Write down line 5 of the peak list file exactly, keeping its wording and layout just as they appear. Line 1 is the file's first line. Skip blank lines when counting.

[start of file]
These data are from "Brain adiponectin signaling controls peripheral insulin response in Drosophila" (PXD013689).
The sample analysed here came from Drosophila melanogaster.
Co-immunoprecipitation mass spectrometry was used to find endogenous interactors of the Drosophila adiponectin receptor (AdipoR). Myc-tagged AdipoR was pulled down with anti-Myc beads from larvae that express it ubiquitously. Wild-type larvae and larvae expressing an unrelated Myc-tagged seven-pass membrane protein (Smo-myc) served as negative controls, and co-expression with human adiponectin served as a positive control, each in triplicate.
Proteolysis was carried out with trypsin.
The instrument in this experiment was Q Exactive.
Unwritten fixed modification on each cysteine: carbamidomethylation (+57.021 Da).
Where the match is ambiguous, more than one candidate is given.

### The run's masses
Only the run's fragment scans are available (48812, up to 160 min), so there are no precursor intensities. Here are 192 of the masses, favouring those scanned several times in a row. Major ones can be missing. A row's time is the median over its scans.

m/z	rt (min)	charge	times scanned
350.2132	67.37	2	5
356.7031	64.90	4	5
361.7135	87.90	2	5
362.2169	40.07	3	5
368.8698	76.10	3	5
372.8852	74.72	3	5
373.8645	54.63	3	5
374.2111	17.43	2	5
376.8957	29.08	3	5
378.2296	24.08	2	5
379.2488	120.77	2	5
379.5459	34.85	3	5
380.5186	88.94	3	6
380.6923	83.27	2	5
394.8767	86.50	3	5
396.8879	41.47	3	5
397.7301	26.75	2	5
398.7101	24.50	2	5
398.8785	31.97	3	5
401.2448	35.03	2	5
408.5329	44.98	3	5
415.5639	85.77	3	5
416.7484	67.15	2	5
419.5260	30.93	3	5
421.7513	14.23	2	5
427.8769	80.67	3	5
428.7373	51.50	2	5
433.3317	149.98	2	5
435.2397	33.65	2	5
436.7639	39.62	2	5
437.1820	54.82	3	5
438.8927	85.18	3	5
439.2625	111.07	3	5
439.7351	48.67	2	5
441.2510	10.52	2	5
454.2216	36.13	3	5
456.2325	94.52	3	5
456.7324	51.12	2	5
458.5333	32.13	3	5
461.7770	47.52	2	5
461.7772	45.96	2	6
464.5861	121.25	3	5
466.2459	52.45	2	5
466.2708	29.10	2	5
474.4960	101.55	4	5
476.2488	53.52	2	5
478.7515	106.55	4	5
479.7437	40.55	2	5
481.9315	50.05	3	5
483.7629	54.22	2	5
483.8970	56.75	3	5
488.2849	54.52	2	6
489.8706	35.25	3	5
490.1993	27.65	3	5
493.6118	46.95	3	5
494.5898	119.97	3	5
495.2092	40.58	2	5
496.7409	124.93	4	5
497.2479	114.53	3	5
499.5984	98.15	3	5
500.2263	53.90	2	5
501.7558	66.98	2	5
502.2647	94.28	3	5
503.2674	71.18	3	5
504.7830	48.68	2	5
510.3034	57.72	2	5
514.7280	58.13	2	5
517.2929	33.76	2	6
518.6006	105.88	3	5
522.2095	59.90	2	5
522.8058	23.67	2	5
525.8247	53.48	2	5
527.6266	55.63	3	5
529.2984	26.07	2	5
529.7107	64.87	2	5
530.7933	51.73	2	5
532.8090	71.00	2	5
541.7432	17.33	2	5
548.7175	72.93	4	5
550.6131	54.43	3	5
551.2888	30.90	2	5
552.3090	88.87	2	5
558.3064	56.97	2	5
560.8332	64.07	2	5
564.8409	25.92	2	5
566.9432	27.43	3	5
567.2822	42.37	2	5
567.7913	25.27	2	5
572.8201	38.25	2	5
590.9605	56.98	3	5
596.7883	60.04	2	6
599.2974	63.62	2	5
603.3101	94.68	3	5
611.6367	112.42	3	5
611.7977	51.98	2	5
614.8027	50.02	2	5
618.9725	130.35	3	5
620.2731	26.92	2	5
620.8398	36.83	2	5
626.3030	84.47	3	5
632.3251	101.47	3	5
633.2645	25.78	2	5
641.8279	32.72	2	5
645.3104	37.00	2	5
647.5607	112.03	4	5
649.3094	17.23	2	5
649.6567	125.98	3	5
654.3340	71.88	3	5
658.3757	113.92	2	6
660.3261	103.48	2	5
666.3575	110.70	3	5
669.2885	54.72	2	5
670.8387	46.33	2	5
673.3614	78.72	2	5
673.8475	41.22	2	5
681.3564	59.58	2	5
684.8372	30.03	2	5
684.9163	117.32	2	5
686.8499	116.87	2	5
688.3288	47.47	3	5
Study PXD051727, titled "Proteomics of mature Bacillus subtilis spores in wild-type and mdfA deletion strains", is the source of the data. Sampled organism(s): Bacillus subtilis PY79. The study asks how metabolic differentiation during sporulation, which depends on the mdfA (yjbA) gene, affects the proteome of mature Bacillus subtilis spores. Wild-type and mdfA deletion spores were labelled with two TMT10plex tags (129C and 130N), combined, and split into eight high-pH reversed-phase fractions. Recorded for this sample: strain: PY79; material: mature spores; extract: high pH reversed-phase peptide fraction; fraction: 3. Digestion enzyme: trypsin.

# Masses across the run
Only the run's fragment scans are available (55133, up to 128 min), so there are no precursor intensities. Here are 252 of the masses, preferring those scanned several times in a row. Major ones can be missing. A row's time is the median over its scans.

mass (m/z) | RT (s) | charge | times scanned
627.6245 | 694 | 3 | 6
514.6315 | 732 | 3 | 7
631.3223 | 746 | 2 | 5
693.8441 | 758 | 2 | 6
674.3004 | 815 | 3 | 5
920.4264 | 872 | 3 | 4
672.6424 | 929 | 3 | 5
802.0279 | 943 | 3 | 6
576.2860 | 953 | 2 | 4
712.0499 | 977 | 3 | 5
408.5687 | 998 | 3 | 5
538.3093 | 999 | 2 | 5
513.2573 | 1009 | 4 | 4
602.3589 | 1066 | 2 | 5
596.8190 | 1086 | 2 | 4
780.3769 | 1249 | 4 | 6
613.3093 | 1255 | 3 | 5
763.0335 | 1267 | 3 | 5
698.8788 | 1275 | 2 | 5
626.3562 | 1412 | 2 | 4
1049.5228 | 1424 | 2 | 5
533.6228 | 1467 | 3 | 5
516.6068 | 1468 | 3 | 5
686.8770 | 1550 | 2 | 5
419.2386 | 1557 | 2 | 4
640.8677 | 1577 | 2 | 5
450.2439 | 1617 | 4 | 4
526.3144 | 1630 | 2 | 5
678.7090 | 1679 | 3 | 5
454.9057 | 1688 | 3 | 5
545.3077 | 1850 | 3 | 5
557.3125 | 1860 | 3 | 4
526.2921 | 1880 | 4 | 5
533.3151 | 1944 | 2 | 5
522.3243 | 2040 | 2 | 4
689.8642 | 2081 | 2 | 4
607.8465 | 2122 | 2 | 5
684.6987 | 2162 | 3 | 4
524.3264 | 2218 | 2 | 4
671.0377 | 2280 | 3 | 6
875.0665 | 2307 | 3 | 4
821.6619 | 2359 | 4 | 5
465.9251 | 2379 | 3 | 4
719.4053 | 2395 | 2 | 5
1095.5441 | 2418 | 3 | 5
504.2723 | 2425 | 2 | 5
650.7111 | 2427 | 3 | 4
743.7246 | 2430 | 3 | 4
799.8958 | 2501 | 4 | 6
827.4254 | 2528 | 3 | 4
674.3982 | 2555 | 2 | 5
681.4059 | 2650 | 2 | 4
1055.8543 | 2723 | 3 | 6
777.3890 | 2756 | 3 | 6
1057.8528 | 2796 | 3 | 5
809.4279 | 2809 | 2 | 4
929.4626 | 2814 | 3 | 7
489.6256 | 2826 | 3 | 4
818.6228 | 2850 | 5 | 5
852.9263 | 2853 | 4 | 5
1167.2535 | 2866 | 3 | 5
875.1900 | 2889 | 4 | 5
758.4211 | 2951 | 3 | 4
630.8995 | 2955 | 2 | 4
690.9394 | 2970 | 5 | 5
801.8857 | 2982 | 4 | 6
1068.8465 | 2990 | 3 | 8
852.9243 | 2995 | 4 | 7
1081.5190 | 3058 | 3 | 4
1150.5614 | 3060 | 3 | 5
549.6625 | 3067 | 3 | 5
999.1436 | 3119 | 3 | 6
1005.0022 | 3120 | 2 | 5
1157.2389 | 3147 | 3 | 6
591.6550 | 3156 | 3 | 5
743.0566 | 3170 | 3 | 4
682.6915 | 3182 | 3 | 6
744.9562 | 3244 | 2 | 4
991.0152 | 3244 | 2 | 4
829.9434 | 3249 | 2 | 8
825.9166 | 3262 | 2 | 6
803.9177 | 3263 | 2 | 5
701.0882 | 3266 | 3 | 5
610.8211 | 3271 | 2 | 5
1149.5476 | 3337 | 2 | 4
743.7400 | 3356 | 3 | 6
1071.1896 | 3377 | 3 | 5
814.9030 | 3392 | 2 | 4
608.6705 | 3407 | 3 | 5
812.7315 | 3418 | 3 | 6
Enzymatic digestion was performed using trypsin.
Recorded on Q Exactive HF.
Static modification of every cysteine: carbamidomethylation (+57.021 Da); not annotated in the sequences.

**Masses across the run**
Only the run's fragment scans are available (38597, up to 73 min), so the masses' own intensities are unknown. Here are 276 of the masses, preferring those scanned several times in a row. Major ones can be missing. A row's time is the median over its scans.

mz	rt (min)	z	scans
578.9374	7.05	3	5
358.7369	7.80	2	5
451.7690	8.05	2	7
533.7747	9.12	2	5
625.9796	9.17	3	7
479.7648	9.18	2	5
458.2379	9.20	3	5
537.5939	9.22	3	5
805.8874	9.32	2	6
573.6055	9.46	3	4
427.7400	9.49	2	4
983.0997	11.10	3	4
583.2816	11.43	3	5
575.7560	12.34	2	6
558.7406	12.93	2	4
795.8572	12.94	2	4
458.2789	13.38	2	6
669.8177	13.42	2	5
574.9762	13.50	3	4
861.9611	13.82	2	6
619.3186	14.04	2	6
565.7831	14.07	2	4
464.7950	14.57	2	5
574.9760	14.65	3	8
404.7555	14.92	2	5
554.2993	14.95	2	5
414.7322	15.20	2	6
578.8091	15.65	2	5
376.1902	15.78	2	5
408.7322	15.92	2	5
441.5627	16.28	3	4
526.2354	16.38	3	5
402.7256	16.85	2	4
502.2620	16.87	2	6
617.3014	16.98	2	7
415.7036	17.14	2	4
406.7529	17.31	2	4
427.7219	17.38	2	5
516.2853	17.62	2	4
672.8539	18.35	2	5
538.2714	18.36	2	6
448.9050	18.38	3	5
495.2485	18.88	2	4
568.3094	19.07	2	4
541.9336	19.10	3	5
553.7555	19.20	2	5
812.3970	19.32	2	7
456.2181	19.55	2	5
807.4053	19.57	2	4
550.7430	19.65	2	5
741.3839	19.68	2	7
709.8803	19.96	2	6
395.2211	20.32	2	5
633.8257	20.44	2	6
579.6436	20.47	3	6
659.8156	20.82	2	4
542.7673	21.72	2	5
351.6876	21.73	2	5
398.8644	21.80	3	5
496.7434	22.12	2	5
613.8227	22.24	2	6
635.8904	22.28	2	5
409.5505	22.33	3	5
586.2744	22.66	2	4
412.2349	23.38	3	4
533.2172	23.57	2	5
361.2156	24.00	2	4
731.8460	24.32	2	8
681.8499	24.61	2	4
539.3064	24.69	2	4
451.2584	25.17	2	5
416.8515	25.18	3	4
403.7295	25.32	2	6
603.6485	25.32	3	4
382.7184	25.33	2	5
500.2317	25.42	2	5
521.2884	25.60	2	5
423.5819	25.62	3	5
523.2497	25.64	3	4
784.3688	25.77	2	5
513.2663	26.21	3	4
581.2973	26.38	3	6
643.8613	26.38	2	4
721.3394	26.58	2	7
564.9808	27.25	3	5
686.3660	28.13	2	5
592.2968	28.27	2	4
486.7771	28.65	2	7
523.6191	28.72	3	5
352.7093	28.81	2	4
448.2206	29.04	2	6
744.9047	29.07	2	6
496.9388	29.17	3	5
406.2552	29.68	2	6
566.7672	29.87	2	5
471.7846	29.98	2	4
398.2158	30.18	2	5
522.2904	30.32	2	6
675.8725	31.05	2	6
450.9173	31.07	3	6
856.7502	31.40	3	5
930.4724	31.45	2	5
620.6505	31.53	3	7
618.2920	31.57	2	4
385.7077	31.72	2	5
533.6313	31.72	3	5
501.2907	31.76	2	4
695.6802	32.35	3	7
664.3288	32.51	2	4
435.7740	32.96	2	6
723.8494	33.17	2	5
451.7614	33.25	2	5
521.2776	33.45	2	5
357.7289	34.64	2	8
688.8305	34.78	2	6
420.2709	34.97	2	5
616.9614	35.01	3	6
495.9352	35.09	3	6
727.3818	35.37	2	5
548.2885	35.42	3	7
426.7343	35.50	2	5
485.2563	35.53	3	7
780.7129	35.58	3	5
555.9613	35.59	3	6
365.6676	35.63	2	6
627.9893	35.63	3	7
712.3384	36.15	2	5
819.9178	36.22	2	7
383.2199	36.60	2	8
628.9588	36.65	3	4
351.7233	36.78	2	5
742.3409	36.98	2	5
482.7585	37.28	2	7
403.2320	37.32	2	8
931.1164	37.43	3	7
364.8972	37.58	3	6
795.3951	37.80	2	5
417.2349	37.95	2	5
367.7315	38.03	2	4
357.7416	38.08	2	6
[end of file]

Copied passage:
The instrument in this experiment was Q Exactive.